Sanjeev Gupta’s energy offshoot has sought formal regulatory approval for his proposed 135MW/100MWh battery to be located near Port Augusta, part of a suite of initiatives that include the 280MW Cultana solar farm and a major pumped hydro storage installation to help power the Whyalla steelworks.
The formal application for the battery lodged with the Essential Services Commission coincides with a similar application for the Cultana solar farm, and indicates that Gupta, and his majority owned Simec Zen Energy is moving forward with the green energy transformation that underpinned his purchase of the steelworks in 2017.
The battery appears to have had various configurations – and may still change depending on other investments by third parties, and the final configuration of the pumped hydro scheme that is planned for an old iron ore mine in the Middleback Ranges near Whyalla, and which is a short-listed candidate for the federal government’s underwriting new generation investment (UNGI) scheme.
The application filed to the ESC nominates a capacity of 135MW/100MWh for the battery, which it says will be a lithium-ion battery system “sourced from an internationally recognised Tier 1 manufacturer”, and the equipment will include batteries, modules, racks and BMS (battery management system) integrated into existing building structure.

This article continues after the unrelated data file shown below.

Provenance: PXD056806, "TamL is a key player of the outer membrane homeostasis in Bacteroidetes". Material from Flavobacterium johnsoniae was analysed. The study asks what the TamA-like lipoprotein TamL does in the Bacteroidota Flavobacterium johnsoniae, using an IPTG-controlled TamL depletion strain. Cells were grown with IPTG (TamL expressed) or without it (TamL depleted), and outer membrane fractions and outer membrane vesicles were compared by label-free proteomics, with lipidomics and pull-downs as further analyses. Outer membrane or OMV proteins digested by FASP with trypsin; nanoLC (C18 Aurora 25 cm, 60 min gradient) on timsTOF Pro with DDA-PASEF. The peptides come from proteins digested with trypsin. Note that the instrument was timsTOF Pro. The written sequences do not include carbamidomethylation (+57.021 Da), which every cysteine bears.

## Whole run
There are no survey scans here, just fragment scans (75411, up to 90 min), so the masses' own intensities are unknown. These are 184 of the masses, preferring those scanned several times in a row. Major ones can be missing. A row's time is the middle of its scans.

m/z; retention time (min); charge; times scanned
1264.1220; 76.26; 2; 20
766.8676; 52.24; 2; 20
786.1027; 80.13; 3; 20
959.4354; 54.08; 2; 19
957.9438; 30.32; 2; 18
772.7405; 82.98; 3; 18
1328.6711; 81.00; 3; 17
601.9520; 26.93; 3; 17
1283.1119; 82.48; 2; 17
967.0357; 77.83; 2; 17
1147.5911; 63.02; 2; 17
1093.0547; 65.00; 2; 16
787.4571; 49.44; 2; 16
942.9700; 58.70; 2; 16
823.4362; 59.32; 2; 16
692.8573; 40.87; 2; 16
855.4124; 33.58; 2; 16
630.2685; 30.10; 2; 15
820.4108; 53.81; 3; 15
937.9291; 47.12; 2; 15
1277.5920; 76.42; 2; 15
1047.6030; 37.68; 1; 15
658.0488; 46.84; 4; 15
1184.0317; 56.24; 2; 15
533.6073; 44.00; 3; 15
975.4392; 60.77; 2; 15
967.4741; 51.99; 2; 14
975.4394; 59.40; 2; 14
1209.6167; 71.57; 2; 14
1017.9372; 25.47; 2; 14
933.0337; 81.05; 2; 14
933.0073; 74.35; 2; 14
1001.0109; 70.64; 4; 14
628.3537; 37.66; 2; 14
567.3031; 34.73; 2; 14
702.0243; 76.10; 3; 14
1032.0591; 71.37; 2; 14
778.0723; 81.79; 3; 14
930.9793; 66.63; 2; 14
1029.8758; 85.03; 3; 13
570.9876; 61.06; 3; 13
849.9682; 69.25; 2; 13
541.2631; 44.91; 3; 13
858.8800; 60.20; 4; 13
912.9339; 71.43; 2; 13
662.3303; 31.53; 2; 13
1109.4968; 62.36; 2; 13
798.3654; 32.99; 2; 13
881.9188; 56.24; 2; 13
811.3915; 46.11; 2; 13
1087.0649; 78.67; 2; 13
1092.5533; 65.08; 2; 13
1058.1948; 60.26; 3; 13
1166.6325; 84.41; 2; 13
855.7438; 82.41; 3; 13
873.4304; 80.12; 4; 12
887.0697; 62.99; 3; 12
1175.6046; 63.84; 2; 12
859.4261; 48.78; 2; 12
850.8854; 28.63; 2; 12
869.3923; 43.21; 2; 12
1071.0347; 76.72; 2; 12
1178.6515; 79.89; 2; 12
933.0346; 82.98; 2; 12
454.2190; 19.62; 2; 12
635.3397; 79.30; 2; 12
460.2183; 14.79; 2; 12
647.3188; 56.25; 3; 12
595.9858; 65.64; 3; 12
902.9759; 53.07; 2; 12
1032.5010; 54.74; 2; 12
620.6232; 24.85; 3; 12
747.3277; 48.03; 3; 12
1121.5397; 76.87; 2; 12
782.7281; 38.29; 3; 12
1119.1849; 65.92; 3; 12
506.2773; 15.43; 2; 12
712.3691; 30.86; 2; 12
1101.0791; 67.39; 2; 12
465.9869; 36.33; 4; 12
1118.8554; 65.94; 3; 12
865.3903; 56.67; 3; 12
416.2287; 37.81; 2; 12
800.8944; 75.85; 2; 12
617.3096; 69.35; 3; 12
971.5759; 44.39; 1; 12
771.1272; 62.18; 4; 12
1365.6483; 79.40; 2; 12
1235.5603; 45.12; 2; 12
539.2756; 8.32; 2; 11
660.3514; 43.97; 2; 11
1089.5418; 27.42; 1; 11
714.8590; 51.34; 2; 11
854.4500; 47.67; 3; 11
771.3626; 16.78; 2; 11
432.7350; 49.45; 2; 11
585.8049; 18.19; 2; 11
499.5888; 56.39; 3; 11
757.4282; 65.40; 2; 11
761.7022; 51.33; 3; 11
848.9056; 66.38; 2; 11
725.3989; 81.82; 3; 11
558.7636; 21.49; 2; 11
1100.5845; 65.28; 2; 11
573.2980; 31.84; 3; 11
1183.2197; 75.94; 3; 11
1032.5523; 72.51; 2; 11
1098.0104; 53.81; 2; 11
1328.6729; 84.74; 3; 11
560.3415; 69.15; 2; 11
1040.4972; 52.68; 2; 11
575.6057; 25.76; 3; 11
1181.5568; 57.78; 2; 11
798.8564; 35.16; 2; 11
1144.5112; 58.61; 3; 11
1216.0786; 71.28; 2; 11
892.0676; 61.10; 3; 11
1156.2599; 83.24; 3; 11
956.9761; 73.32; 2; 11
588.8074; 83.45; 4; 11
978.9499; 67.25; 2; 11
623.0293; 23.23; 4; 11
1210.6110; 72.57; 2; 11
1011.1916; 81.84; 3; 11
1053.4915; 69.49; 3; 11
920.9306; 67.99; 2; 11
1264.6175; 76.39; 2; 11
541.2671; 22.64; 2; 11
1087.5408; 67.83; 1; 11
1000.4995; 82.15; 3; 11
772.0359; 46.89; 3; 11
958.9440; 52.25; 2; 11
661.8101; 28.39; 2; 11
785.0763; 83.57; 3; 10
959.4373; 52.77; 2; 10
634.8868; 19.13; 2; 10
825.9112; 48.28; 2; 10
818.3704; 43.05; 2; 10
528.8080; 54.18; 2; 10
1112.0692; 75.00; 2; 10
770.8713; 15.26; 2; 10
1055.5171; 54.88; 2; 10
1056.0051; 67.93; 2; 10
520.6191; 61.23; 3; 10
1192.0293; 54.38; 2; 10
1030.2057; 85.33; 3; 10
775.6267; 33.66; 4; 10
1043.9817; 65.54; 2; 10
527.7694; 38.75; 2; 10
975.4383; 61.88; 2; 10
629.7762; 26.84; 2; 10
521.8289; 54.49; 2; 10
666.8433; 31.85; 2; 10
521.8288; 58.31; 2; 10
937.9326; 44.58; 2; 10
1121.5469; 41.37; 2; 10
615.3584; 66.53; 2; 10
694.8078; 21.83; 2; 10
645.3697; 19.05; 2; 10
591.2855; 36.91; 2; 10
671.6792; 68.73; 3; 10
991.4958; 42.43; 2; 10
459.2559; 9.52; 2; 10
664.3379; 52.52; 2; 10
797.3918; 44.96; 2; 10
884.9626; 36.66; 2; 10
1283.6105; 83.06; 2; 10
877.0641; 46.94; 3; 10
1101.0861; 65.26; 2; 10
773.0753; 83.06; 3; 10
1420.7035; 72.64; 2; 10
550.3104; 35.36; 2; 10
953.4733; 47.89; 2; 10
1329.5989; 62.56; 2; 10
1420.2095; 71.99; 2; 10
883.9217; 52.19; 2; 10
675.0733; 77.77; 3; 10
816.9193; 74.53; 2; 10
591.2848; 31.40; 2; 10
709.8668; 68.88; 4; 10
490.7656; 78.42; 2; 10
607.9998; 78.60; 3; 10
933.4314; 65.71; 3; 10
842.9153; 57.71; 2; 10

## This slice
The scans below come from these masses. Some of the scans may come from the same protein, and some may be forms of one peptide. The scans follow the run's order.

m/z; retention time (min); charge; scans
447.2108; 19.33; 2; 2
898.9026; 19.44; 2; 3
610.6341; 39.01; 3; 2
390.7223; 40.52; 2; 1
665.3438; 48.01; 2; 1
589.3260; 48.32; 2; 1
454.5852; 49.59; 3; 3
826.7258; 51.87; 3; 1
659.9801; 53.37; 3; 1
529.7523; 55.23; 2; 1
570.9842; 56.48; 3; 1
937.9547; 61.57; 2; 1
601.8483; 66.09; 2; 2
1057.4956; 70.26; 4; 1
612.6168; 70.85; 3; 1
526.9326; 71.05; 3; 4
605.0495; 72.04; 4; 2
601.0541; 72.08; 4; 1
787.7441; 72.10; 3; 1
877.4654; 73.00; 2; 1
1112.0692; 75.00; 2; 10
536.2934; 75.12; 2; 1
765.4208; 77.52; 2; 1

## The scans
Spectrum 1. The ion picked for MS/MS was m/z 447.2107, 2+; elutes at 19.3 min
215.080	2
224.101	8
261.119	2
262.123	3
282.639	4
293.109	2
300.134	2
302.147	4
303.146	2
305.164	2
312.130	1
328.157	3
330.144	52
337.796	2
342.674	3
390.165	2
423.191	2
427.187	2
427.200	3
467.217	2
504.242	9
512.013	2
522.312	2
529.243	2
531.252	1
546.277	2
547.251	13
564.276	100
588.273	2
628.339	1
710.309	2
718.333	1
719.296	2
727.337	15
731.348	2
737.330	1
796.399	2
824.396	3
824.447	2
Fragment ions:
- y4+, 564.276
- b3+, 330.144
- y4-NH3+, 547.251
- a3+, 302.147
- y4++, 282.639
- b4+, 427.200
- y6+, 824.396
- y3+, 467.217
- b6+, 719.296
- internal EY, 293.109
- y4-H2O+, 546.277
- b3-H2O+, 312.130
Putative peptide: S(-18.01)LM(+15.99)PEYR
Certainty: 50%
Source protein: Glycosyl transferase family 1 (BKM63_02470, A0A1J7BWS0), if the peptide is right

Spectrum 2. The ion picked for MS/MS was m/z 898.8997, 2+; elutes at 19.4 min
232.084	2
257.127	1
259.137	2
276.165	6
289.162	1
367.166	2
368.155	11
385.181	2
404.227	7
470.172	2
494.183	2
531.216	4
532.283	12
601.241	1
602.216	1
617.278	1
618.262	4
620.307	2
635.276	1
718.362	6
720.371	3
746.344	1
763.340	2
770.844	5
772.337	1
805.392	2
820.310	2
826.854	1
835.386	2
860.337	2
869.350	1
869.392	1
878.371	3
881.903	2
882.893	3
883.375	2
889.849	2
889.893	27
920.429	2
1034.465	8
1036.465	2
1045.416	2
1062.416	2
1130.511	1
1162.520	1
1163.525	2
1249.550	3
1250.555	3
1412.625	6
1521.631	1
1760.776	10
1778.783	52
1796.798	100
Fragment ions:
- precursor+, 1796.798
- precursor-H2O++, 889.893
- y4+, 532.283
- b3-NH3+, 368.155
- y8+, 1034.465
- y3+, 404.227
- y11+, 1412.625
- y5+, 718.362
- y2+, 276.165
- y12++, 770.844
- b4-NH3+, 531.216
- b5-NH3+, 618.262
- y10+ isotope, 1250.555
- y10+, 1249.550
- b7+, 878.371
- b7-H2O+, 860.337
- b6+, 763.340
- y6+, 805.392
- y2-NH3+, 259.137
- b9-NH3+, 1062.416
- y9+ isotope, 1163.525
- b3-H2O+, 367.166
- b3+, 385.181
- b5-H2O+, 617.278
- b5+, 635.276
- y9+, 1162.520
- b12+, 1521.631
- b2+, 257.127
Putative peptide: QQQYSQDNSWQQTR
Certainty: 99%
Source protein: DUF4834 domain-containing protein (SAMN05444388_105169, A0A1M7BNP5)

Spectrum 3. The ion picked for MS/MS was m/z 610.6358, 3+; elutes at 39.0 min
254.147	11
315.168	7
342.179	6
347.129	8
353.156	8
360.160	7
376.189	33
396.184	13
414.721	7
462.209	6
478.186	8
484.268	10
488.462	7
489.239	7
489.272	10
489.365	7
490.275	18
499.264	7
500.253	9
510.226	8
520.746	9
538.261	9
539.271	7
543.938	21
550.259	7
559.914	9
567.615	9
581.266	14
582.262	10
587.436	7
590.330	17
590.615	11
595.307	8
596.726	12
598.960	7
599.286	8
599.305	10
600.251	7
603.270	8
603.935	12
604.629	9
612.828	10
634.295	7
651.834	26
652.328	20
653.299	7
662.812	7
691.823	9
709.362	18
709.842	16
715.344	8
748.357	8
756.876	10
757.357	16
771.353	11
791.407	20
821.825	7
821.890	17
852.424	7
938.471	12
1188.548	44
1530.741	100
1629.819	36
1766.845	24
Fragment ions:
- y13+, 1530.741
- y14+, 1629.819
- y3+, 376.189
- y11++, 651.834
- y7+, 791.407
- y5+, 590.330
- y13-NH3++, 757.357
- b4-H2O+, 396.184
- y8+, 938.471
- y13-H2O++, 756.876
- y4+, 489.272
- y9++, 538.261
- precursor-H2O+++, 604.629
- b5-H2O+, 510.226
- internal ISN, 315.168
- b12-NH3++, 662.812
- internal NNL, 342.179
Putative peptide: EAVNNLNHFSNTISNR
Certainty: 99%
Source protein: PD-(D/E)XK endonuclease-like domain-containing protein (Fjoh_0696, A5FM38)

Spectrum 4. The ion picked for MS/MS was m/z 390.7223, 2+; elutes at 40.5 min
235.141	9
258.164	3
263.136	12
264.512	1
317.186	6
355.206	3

A battery of that size will beat the Tesla big battery – currently the world’s biggest lithium-ion battery at 100MW/129MWh – in capacity terms, but not storage. Other battery proposals, however, are putting more emphasis on storage rather than capacity, such as the 50MW/210MWh proposed for the Twin Creek wind project.
Simec Zen is an emerging force in the retail sector, particularly for the business community. Apart from supplying its own steelworks, in both South Australia as well as Victoria and NSW, it also has a contract to supply six big energy users grouped under the South Australian and has a contract with the South Australia government.
The government contract may be renewed and extended given the failure of the Aurora solar tower project, also near Port Augusta, that was going to deliver electricity to the government at an average price of $78/MWh. That project has now been withdrawn, and the undeveloped facility is up for sale.
Just about all of the documentation that accompanied the Port Augusta battery storage application – made under an entity called Sauber – were labelled “confidential” and not available for public view.
The document did say the company has contracted Wartsila to undertake operations and maintenance for the facility, and engaged Aurecon to develop modelling for the asset. It is also engaged with the Australian Energy Market Operator on the pending generation performance standard (GPS) application.